Acupuncture, and Connective Tissue and Dry Needling
Why does acupuncture work well with “dry needling”, and why should it work now if it didn’t before?
Many patients with myofascial pain or chronic pelvic pain who come to see me for “dry needling” have already tried acupuncture earlier in their treatment odyssey, and did not find it to be effective at that time. (The ones for whom it was effective never had to see me!) A look at the role of fascia and its anatomy can provide important insights into why this may be so.
Pain in Chinese medicine
To understand this I will need to explain a little about the concept of pain in traditional Chinese medical theory. In traditional Chinese medicine, pain is often seen as the result of Qi (loosely defined as “animating force”, and corresponding in some degree to electrical impulses, such as those that travel along nerves and across cell membranes) that has become “stagnant”, unable to flow properly in its usual channels (pathways) because its blocked or trapped. Some areas become undernourished, while others suffer from excess, as when a damn causes flooding upstream and parched earth below.
Acupuncture and connective tissue/fascia
Just because you cannot remove them from the body to examine as you can the arteries or nerves, do not think that acupuncture meridians lack biological reality! Current understanding is that they are the manifestation of energy flow along the paths of least resistance between planes of fascia, a connective tissue. Connective tissue is so important in the development of pathology and dysfunction because it can become literally stuck, as it does in frozen shoulder, whiplash or adhesions from endometriosis or surgery. With this in mind, you can see there is overlap between what occurs during traditional acupuncture treatment, which aims to facilitate the movement of blood and Qi in these channels, and the physical medicine treatments that seek to do the same through manual manipulation using modern or ancient means. (Myofascial release and Graston technique are suspiciously similar to ancient practices of tui na and gua sha.)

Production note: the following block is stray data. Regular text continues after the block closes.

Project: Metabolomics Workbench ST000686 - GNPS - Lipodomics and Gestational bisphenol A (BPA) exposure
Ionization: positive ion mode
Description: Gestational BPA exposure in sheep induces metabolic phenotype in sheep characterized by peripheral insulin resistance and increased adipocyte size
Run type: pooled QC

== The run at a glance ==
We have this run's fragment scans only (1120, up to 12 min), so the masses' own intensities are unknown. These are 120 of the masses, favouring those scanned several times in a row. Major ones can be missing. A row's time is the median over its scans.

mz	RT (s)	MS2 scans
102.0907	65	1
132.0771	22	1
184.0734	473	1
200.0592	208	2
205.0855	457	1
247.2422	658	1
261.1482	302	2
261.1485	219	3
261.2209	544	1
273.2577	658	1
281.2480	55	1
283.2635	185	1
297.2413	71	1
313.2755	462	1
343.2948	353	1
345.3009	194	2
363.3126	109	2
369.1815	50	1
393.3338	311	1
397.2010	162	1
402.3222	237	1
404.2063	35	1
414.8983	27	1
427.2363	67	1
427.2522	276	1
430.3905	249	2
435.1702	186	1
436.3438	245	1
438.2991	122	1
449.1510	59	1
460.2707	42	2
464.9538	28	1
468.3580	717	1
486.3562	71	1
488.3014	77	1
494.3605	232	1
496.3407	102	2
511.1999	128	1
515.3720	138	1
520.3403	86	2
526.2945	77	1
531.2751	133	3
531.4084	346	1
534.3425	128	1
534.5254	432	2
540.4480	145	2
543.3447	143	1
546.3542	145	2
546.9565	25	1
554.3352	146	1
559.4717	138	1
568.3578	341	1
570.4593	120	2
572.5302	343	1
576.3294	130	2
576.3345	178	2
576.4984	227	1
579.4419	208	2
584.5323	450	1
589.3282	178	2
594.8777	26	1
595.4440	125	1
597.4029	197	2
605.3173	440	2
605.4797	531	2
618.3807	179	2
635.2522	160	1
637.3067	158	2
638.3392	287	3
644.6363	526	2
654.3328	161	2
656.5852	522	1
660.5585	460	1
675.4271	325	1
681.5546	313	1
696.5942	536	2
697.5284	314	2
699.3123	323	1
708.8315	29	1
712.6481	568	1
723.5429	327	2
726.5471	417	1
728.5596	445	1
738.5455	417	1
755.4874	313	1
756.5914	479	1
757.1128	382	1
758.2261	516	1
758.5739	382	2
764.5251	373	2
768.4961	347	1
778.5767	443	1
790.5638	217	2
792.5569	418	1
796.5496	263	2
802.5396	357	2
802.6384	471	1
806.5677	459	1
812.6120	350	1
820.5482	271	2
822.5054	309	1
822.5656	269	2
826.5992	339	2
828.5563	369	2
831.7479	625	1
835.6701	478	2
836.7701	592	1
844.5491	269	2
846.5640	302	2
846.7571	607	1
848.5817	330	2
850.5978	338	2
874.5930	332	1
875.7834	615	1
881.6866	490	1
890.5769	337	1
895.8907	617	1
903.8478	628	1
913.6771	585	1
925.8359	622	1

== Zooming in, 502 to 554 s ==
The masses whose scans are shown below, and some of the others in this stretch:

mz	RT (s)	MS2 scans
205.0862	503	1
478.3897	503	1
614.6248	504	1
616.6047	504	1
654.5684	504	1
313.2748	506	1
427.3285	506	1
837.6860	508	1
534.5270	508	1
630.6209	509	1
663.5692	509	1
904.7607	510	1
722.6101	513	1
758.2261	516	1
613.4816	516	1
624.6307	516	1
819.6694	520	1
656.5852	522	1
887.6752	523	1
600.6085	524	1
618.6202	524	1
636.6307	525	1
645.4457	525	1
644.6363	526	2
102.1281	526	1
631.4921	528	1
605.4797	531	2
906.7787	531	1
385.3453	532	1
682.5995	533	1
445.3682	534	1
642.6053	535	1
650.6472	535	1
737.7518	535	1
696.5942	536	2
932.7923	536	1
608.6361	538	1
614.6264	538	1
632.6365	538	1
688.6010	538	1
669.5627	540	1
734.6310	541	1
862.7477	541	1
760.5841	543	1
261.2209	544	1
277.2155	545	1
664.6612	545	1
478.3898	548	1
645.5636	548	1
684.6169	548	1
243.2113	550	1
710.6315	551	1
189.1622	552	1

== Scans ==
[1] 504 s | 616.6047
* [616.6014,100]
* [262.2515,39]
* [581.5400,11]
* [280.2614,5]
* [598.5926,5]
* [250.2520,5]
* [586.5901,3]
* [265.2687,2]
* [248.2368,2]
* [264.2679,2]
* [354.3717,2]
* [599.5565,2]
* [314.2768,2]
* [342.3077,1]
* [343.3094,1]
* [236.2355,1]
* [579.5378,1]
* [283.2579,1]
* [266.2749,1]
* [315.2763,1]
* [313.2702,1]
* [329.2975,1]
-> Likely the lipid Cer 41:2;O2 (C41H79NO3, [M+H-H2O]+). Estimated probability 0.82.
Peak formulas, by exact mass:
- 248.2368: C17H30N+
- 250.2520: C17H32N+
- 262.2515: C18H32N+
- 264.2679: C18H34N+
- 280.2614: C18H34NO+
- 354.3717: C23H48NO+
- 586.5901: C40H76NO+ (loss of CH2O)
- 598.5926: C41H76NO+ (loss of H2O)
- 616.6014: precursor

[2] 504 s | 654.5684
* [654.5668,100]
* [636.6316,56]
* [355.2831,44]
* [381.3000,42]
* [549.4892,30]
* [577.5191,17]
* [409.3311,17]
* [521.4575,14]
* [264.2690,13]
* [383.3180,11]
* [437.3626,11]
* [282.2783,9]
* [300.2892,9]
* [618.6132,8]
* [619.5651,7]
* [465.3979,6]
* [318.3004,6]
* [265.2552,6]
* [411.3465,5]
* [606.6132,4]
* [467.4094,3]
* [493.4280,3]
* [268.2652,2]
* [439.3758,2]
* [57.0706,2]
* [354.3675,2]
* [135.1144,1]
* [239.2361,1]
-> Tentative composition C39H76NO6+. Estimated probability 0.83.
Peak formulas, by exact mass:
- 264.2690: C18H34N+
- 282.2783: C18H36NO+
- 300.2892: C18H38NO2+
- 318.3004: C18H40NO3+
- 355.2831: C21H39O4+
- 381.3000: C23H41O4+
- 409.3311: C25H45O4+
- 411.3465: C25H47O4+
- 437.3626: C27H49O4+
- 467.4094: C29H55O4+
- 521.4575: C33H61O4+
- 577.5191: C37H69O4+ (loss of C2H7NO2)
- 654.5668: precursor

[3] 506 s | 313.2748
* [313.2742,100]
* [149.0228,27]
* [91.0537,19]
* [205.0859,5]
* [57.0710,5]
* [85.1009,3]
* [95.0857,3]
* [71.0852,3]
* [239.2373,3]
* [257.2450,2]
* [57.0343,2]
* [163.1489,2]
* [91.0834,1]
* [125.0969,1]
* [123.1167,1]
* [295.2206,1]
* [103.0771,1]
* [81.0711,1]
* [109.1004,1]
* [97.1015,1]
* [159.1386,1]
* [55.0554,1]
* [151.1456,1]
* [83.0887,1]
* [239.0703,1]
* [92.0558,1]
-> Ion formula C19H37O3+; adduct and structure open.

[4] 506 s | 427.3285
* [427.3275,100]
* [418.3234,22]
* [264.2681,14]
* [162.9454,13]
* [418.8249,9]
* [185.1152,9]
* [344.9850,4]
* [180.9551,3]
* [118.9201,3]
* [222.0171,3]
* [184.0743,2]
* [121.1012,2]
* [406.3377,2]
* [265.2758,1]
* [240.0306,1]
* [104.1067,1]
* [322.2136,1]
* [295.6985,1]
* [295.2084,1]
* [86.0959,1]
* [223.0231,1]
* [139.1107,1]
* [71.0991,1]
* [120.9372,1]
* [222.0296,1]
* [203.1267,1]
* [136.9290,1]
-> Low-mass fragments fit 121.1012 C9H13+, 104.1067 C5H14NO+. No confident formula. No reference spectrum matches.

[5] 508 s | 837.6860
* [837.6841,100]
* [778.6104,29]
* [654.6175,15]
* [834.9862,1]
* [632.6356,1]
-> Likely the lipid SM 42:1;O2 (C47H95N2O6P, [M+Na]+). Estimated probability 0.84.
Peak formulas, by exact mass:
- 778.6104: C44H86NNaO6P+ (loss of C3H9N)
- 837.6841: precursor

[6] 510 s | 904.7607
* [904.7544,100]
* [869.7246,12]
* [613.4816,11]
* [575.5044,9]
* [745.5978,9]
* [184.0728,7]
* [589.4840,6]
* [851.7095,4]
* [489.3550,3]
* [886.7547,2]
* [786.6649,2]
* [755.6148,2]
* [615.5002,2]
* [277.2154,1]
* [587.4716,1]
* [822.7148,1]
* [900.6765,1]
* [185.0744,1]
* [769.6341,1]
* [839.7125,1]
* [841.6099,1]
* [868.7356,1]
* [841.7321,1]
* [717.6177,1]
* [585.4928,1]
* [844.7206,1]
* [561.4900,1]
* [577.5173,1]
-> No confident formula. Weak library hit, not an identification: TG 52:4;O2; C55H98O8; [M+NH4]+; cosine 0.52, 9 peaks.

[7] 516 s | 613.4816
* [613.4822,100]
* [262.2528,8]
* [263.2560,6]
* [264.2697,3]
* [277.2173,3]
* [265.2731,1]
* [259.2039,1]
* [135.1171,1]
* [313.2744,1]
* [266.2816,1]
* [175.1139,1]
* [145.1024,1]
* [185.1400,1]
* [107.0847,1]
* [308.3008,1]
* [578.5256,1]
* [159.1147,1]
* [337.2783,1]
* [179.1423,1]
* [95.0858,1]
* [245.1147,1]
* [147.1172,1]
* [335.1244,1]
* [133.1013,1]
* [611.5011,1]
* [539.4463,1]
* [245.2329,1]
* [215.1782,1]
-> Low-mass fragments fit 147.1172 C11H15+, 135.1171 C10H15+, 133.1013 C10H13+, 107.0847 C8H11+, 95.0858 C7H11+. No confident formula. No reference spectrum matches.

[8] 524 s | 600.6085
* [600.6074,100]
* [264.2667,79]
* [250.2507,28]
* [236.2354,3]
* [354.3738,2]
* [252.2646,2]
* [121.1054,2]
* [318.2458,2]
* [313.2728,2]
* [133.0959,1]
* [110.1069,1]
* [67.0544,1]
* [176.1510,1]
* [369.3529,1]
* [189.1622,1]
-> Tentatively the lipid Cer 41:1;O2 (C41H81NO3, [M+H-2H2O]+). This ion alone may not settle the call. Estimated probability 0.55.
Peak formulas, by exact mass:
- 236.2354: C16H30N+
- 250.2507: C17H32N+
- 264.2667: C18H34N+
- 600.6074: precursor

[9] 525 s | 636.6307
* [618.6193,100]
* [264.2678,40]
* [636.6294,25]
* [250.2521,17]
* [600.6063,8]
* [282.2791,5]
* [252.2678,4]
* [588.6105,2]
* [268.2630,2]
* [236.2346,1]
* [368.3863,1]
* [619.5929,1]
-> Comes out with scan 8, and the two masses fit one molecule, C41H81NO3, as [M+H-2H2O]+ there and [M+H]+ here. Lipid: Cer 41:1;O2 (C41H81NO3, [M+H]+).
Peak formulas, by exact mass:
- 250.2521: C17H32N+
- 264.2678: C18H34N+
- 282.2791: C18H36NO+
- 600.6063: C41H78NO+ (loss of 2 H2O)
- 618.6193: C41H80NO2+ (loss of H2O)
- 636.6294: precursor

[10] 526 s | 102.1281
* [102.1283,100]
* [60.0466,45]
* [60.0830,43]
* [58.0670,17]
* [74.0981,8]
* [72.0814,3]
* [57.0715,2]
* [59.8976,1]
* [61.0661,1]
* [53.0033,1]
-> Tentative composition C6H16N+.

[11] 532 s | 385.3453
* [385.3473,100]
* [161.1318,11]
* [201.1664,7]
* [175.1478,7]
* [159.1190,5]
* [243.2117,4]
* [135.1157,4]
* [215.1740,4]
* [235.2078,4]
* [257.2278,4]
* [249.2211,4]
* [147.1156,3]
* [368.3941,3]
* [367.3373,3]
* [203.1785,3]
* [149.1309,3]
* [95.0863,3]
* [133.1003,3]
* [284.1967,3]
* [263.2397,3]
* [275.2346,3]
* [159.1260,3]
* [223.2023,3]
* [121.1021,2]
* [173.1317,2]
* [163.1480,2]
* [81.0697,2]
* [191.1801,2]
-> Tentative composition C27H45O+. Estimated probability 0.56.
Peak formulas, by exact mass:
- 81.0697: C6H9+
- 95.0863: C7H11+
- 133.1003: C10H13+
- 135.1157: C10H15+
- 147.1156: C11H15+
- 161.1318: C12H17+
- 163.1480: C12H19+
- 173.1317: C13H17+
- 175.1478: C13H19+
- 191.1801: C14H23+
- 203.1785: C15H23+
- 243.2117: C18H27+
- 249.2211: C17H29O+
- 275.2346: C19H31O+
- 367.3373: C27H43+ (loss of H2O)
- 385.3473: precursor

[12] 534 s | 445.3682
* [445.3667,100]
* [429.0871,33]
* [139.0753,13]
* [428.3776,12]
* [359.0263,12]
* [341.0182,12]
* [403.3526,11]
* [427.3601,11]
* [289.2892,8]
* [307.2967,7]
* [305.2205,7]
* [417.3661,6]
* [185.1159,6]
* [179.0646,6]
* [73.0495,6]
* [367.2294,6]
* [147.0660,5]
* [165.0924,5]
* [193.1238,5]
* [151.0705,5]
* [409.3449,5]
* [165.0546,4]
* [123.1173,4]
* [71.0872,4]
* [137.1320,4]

Acupuncture helps maintain gains made with dry needling
When myofascial or pelvic pain is caused by dense adhesions or stubborn trigger points, then traditional acupuncture (as commonly practiced in the US) may not be forceful enough to break through those blockages. However, as connective tissue adhesion is released through trigger point needling (dry needling) or other modalities, the muscles, tissues and fascia are freed up to move. Energy can now flow along the previously road blocked trajectory. Adding acupuncture or electric stimulation at this point in treatment is like flushing out, cleaning up, and hosing down a worksite after the road crew is gone. Because the channels (myofascial trains) flow from to tip to toe, running acupuncture energy (moving Qi) across the areas that have been “unstuck” can help restore normal movement across the whole body. And, we all know that no part of the body ever really functions in isolation. Finally, acupuncture can help the body to maintain the gains made, by supporting healing and addressing systemic imbalances.
Did you know???
Like all forms of connective tissue, fascia is made up of fibers of collagen and elastin proteins laid down by fibroblast cells in a matrix of extracellular fluid known as “ground substance.” The differences between tendons and ligaments, scar tissue and the fascia that envelops organs and muscles lie in the varieties of collagen present, the arrangement of the fibers and the viscosity and other attributes of the ground substance.